Think of marriage as a business. Some are mergers, some are startups.
From Murray’s column today in the Wall Street Journal:
Merger marriages are what you tend to see on the weddings pages of the Sunday New York Times: highly educated couples in their 30s, both people well on their way to success. Lots of things can be said in favor of merger marriages. The bride and groom may be more mature, less likely to outgrow each other or to feel impelled, 10 years into the marriage, to make up for their lost youth.
But let me put in a word for startup marriages, in which the success of the partners isn’t yet assured. The groom with his new architecture degree is still designing stairwells, and the bride is starting her third year of medical school. Their income doesn’t leave them impoverished, but they have to watch every penny.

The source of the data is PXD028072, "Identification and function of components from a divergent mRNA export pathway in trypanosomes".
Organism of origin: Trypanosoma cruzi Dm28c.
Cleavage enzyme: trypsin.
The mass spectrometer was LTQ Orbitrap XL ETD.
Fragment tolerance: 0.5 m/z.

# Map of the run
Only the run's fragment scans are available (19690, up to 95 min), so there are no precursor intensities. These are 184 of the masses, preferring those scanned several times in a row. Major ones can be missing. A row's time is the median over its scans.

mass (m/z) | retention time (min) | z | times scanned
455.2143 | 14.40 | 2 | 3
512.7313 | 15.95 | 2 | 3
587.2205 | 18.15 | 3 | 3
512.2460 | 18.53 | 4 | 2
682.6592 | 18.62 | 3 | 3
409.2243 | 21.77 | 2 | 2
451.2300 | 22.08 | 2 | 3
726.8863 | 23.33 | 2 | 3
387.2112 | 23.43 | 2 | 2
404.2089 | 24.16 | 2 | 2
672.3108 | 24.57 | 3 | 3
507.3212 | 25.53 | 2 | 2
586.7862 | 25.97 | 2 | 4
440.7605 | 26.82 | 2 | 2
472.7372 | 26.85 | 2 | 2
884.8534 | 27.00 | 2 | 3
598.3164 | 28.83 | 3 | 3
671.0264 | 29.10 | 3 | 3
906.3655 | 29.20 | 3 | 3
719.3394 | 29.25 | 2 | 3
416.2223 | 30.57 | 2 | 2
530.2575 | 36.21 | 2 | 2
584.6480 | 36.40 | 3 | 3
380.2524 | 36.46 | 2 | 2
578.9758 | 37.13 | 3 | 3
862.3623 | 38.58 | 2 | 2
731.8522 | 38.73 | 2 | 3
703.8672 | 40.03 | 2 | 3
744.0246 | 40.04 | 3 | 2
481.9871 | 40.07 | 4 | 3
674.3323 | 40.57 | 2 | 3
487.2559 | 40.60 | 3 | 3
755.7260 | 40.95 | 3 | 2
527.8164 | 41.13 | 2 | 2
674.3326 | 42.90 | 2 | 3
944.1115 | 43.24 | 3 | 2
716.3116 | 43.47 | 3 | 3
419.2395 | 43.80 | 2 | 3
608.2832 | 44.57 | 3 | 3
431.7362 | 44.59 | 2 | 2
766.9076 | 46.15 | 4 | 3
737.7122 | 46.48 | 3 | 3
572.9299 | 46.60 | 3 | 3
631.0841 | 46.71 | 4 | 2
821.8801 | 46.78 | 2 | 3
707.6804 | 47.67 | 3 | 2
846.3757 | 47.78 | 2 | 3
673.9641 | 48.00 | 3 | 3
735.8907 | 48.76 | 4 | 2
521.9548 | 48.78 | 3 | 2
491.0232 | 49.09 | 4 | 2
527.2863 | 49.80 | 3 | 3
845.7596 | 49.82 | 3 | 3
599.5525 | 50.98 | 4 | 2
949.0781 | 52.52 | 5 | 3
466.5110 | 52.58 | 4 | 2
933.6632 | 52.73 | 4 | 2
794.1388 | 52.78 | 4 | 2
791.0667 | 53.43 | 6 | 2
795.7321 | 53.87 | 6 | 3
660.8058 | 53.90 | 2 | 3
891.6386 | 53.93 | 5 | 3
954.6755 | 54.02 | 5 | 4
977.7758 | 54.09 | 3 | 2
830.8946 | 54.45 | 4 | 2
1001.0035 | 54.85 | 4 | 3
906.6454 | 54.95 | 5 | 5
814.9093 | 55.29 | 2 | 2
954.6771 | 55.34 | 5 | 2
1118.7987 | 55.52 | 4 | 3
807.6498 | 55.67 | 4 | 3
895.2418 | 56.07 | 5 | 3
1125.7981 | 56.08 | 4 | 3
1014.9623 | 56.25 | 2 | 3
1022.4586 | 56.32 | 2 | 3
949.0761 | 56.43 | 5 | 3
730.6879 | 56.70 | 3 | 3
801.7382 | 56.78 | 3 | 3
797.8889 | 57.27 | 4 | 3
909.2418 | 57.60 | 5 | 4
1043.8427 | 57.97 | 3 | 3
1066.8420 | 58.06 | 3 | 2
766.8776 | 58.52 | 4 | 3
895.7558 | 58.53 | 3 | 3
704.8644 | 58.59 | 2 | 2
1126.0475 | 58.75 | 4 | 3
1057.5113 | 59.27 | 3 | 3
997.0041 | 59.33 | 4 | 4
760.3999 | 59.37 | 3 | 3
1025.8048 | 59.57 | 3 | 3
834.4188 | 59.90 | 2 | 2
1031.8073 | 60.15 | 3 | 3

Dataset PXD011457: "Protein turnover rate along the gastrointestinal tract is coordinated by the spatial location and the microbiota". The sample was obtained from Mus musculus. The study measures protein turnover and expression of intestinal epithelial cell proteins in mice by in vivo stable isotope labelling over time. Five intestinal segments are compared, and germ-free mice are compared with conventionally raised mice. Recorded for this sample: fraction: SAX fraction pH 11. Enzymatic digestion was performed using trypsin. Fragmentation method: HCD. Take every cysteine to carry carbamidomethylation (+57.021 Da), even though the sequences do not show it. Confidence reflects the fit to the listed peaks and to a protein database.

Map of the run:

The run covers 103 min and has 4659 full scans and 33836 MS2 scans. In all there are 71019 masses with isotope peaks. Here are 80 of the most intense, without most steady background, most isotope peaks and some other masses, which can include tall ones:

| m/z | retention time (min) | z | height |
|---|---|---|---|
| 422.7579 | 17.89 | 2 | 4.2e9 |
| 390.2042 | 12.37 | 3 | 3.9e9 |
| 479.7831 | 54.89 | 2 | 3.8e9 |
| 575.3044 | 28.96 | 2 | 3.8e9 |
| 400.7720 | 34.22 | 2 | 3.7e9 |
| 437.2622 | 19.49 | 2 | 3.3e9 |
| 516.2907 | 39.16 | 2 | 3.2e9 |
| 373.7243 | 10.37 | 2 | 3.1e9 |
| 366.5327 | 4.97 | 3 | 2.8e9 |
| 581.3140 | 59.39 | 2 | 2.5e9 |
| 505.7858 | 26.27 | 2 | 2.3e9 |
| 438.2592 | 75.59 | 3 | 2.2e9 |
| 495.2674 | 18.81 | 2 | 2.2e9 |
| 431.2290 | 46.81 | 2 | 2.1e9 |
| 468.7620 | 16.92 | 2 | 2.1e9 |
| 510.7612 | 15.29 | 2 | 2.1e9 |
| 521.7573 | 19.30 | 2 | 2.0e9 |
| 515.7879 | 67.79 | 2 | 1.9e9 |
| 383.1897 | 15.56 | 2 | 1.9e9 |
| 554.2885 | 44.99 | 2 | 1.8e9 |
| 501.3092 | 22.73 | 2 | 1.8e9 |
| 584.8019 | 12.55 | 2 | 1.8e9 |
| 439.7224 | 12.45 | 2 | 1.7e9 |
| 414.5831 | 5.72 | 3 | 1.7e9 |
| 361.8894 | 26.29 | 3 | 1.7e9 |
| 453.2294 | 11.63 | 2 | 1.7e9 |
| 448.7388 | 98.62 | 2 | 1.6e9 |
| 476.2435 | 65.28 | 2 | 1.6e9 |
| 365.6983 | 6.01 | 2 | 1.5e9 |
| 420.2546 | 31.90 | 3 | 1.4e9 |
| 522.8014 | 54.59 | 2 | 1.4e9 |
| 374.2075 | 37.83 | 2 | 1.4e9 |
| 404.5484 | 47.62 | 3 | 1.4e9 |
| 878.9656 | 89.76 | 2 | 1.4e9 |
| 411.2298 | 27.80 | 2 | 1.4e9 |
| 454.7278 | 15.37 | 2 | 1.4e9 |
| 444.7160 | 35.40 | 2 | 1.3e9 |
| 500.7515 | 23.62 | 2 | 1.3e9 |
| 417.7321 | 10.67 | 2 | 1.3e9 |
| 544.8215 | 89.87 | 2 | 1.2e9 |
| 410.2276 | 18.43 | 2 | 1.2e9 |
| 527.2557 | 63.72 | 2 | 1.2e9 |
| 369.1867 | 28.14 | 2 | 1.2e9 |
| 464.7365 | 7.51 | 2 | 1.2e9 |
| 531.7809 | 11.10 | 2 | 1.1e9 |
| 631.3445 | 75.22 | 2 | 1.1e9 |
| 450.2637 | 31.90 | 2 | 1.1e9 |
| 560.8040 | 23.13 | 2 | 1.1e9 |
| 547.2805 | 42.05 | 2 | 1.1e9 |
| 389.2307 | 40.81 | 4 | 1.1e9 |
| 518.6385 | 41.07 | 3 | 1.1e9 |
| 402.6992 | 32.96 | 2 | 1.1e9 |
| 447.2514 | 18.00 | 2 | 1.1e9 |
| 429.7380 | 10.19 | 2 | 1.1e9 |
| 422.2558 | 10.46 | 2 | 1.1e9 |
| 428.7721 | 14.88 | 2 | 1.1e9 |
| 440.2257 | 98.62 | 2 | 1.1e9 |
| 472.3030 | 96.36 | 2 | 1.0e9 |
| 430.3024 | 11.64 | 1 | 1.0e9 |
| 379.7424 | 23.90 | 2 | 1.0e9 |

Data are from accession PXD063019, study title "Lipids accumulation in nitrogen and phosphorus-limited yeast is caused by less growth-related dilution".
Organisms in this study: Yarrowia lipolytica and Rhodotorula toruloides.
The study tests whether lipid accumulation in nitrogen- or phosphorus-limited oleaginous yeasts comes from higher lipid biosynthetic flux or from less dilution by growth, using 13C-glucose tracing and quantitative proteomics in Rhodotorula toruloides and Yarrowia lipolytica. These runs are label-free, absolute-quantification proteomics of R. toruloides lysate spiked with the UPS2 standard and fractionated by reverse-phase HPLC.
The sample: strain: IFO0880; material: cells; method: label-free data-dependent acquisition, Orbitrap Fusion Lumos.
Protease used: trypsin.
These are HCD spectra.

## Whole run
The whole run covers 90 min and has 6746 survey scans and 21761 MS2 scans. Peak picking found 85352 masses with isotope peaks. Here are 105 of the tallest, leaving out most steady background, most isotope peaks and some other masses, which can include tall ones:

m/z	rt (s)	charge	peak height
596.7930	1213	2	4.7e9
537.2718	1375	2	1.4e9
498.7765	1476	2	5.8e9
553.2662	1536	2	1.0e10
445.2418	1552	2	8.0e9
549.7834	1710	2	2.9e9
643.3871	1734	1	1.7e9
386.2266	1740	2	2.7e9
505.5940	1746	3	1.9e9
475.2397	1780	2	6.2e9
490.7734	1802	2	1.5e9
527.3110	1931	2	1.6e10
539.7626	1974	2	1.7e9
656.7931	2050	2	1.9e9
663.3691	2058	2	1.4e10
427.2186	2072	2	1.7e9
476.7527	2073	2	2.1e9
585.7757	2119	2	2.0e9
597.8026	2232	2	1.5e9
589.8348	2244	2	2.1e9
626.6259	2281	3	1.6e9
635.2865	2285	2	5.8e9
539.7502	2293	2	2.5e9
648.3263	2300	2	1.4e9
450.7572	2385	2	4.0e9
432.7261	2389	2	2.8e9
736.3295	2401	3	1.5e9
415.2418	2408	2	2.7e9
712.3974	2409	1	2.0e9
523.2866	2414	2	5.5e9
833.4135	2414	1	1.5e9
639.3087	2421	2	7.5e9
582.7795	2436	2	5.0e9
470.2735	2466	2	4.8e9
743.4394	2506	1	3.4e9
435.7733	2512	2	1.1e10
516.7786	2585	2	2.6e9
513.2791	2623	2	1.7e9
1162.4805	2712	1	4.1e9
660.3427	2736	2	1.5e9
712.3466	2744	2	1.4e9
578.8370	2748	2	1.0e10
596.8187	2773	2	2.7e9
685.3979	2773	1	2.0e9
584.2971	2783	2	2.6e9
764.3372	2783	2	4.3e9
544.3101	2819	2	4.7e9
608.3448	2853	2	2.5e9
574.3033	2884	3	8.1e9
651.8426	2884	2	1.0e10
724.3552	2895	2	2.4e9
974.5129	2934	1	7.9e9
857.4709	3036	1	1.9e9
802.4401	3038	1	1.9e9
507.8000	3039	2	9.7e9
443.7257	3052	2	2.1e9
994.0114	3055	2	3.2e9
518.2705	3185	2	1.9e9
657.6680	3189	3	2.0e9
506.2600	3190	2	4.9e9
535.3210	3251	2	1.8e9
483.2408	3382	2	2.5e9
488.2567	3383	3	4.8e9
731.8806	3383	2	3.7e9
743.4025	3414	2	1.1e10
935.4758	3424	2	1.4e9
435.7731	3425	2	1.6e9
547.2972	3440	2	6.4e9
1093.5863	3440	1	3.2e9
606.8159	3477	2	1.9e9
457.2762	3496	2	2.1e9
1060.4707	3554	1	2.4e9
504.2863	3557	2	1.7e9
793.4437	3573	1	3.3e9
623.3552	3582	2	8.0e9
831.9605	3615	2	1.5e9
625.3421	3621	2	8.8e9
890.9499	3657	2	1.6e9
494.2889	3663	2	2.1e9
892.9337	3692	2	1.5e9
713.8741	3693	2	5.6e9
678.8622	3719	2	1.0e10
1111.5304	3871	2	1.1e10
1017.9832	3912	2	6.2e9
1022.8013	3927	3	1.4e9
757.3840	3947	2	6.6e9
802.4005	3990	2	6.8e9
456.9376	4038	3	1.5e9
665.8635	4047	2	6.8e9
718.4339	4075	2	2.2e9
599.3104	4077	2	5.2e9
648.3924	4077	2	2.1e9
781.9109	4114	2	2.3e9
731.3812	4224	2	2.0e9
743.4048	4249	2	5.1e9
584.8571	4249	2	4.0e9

What are the advantages of a startup marriage? For one thing, you will both have memories of your life together when it was all still up in the air. You’ll have fun remembering the years when you went from being scared newcomers to the point at which you realized you were going to make it.
Even more important, you and your spouse will have made your way together. Whatever happens, you will have shared the experience. And each of you will know that you wouldn’t have become the person you are without the other.
Many merger marriages are happy, but a certain kind of symbiosis, where two people become more than the sum of the individuals, is perhaps more common in startups.